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How Martin Scorsese's 'Taxi Driver' inspired a presidential assassination attempt

There’s a lot that one can attribute to Martin Scorsese’s 1976 classic Taxi Driver; it is arguably the auteur’s archetypal film, defining his gritty and uncompromising style. Likewise, within the film, Robert DeNiro defines the very nature of the term “anti-hero” with the portrayal of the main protagonist Travis Bickle, but one thing Scorsese, and all attached with the film, would rather forget is the name of the infamous John Hinckley Jr.

The film is a gritty reflection of the decay streets of New York. Though fictionalised, the film was a somewhat accurate portrayal of the Big Apple’s worm-infested underbelly, something usually reserved for the eyes of sex workers and drug users. The imagery of Bickle as a vigilante force for good is, at best, a reductive one. While DeNiro’s character does display some classic heroic qualities, his flaws cannot be overlooked, especially with a modern viewpoint. However, for a while, the no-nonsense gunslinger became an icon.

Bickle’s journey is a complex one. Starting life as a socially awkward observer, happy to take a role as a cabbie on the NYC streets, he soon becomes infatuated with a sex worker named Betsy. As well as being protective over the young teenage sex worker Iris, played by Jodie Foster, who was actually only 12 at the time and a bone of contention for many revisionist audiences, Bickle decides to eradicate the crime he witnesses on a nightly basis.

After Bickle tries to take Betsy to a pornographic cinema, his forceful attempts leave Betsy no choice but to reject Bickle. As you can probably imagine, it was this moment that pushes Bickle towards his iconic mohawk haircut as well as his arsenal of weapons as he aims to “was the scum off the streets.” The climactic scene is one of the most brutal in Hollywood history and is remembered as one of the greatest endings in Scorsese’s canon.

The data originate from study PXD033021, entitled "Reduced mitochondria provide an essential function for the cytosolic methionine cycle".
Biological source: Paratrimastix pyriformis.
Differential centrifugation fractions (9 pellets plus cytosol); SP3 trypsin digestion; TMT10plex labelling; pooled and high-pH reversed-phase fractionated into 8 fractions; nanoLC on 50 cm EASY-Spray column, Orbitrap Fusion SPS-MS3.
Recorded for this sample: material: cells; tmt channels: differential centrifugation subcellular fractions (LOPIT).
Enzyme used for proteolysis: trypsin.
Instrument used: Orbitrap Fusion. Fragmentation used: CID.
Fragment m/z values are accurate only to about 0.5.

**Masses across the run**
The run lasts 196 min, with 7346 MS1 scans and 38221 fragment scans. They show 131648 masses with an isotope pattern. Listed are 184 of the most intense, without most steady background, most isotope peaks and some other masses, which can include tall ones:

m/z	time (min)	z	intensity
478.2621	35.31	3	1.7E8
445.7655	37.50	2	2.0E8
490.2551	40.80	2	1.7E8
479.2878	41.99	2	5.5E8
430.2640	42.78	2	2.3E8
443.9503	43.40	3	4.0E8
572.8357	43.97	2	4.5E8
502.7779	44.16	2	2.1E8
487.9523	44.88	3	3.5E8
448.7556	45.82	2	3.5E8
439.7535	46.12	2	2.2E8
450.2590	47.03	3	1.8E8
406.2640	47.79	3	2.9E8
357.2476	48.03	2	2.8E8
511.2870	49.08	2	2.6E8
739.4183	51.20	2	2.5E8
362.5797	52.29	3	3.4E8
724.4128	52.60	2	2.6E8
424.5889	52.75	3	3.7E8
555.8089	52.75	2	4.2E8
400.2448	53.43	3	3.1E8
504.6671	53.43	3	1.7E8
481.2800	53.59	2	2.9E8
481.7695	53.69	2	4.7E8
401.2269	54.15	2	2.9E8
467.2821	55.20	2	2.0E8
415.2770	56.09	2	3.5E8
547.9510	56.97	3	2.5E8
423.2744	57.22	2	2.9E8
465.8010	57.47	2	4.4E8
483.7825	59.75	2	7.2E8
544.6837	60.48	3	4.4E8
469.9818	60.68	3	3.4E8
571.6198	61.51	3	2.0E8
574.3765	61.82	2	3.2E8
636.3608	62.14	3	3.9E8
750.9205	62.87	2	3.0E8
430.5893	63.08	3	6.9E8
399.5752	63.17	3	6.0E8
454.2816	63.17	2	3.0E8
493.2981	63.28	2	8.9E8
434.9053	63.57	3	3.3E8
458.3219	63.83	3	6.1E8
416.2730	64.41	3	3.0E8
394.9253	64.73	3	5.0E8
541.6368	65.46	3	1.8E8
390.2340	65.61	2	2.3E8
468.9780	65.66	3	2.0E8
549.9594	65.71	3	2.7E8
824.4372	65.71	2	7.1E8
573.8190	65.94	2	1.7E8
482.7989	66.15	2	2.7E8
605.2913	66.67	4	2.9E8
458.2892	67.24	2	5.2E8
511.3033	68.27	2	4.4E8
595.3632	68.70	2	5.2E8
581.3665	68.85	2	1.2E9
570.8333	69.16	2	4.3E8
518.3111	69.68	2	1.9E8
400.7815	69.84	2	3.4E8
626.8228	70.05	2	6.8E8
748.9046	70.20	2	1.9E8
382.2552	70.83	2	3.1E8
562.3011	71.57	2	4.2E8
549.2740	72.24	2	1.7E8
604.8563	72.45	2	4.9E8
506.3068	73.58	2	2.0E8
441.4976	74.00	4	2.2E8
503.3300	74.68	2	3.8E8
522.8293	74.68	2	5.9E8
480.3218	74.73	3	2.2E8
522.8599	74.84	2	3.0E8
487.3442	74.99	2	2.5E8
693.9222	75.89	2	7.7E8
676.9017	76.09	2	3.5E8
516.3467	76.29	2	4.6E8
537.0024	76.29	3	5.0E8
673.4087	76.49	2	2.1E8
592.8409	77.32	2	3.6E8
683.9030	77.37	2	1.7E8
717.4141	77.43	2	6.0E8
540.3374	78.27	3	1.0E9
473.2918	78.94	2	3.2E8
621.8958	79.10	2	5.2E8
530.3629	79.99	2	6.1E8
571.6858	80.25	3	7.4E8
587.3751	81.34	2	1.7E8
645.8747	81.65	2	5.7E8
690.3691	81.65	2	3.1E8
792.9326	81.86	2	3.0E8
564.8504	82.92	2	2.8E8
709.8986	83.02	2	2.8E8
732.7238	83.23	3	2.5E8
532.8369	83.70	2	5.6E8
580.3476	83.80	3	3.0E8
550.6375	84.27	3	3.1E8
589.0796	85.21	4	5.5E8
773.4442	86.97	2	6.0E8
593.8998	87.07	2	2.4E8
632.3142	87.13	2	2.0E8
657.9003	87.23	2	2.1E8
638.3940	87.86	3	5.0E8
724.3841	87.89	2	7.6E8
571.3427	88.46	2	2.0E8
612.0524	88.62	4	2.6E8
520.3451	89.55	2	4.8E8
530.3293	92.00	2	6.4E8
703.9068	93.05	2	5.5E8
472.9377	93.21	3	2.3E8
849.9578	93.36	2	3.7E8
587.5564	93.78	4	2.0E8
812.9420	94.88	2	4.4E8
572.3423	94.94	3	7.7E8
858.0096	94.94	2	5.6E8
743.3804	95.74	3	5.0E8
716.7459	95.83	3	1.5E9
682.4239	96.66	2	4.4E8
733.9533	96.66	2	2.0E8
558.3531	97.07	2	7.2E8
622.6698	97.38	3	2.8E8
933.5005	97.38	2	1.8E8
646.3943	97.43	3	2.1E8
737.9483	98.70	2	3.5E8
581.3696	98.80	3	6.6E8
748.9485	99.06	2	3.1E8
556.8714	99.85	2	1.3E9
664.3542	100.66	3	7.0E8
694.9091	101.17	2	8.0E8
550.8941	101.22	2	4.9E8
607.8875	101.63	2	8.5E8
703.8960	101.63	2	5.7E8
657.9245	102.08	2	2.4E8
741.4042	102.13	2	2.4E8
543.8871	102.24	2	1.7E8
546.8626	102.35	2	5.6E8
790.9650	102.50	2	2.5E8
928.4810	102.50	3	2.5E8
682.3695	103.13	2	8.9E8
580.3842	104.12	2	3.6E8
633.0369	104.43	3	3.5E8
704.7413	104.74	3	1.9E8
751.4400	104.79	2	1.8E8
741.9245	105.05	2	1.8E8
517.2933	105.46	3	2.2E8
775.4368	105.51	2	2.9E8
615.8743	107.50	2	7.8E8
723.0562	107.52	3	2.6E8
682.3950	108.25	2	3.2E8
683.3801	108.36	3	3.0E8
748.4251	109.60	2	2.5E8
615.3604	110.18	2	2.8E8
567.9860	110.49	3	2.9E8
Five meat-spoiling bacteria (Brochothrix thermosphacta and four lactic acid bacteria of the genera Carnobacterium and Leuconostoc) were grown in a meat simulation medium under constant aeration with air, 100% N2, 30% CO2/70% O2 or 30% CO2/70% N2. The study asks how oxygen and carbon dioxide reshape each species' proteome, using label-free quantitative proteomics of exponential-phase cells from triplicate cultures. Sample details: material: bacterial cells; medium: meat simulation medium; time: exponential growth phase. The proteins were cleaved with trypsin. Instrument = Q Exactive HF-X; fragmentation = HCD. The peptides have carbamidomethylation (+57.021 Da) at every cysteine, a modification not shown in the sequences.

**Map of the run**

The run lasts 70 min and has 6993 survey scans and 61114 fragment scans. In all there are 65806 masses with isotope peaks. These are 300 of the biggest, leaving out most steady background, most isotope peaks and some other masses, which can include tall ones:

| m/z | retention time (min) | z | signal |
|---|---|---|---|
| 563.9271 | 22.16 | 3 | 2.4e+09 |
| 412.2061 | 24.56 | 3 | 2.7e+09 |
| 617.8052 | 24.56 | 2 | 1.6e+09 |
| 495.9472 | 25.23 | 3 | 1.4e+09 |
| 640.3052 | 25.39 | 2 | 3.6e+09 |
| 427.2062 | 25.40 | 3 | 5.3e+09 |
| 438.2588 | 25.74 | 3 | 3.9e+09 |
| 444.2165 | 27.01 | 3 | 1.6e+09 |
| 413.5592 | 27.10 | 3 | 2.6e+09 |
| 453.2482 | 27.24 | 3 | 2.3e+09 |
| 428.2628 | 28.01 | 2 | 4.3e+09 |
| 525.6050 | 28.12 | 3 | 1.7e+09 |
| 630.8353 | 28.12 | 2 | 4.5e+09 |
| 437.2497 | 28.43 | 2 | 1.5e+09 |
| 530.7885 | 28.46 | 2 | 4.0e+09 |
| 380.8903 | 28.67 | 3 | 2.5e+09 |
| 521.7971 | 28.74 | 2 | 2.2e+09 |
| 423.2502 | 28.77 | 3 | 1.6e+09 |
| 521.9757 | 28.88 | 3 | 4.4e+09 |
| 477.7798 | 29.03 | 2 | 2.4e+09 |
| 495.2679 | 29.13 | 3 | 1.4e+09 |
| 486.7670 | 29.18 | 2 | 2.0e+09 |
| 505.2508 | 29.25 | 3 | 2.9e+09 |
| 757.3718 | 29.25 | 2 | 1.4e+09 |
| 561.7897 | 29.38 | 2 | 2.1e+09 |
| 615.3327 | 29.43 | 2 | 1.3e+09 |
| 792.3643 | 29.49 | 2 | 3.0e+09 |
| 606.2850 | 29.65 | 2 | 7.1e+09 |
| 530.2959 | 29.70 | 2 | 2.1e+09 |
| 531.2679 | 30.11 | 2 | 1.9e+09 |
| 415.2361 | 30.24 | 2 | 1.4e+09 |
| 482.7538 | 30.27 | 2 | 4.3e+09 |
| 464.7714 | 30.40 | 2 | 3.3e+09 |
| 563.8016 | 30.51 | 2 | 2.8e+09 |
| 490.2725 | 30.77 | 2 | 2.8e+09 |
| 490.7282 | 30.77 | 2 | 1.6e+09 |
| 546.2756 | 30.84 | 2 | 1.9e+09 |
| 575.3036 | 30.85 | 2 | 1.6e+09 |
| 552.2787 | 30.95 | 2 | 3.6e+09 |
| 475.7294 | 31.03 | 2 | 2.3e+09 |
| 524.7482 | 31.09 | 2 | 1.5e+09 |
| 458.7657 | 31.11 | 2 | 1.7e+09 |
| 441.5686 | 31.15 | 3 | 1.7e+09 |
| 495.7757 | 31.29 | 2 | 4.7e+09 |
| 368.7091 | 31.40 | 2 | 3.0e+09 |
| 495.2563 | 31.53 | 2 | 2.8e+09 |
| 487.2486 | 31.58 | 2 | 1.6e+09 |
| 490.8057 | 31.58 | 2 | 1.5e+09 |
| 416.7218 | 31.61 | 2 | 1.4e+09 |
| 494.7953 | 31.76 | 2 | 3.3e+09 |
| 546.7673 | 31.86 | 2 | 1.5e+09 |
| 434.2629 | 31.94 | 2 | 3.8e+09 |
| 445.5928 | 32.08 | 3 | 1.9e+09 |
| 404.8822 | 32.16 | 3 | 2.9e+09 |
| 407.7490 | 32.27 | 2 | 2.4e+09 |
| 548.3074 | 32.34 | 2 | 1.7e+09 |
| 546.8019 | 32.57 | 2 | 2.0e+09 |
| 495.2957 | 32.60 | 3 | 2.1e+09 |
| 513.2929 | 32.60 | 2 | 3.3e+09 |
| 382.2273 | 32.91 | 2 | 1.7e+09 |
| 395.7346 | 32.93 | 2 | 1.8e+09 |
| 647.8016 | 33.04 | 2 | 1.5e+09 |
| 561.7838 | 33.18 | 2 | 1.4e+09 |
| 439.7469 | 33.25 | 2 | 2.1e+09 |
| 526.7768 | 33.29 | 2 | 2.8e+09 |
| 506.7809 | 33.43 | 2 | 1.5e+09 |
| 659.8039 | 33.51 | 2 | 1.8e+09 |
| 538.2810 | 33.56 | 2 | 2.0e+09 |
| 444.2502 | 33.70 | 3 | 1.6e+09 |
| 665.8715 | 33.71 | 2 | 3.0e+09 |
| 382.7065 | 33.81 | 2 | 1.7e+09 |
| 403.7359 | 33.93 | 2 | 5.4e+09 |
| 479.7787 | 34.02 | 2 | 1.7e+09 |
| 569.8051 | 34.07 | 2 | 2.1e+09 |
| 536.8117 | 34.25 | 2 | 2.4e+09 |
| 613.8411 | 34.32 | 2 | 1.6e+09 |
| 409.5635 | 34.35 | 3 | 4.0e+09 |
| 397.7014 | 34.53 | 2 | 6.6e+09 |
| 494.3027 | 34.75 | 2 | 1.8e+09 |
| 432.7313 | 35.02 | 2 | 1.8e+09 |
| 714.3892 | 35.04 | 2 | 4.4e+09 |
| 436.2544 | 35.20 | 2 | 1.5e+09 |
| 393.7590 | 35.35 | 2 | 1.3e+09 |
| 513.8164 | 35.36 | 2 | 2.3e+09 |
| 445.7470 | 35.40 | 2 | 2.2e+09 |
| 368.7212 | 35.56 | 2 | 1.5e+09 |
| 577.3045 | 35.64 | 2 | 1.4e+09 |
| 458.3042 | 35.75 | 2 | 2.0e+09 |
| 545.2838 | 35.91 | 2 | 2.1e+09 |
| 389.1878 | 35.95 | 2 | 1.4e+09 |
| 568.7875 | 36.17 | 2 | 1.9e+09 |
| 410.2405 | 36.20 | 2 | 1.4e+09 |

The uncompromising nature of the film was a huge, affecting force in the life of John Hinckley Jr. It ended up forming part of a delusional fantasy that would trigger Hinckley Jr’s 1981 assassination attempt of President Ronald Reagan. It wasn’t necessarily the figure of anti-hero Bickle that enraptured Hinckley Jr. but the Jodie Foster’s Iris. Hinckley Jr. became fixated on Foster and was desperate to impress her. It was then that he would turn to Iris’ only friend, Travis Bickle, for inspiration.

The would-be killer ended up adopting Bickle’s mohawked appearance at the Palantine rally and began plotting to end the President’s life. Hinckley Jr. fired a shot at President Reagan outside the Washington Hilton, hitting both the president, a Secret Service agent, and the Press Secretary James Brady.

The mimicking and the fixation with Foster would lead Hinckley Jr’s defence attorney to push for “not guilty by reason of insanity”, even concluding his 1982 case by playing the movie for the jury. It was enough to push Scorsese into the possibility of quitting filmmaking altogether.

Thankfully, Scorsese would see the error of his ways and continue with his art.

It may not be one of the most glowing endorsements for Scorsese’s filmmaking but the potency of his characters and the vibrancy of the story clearly had the power to transform those around them. Fortunately, nobody was mortally wounded in what could have been one of the most infamous moments in history.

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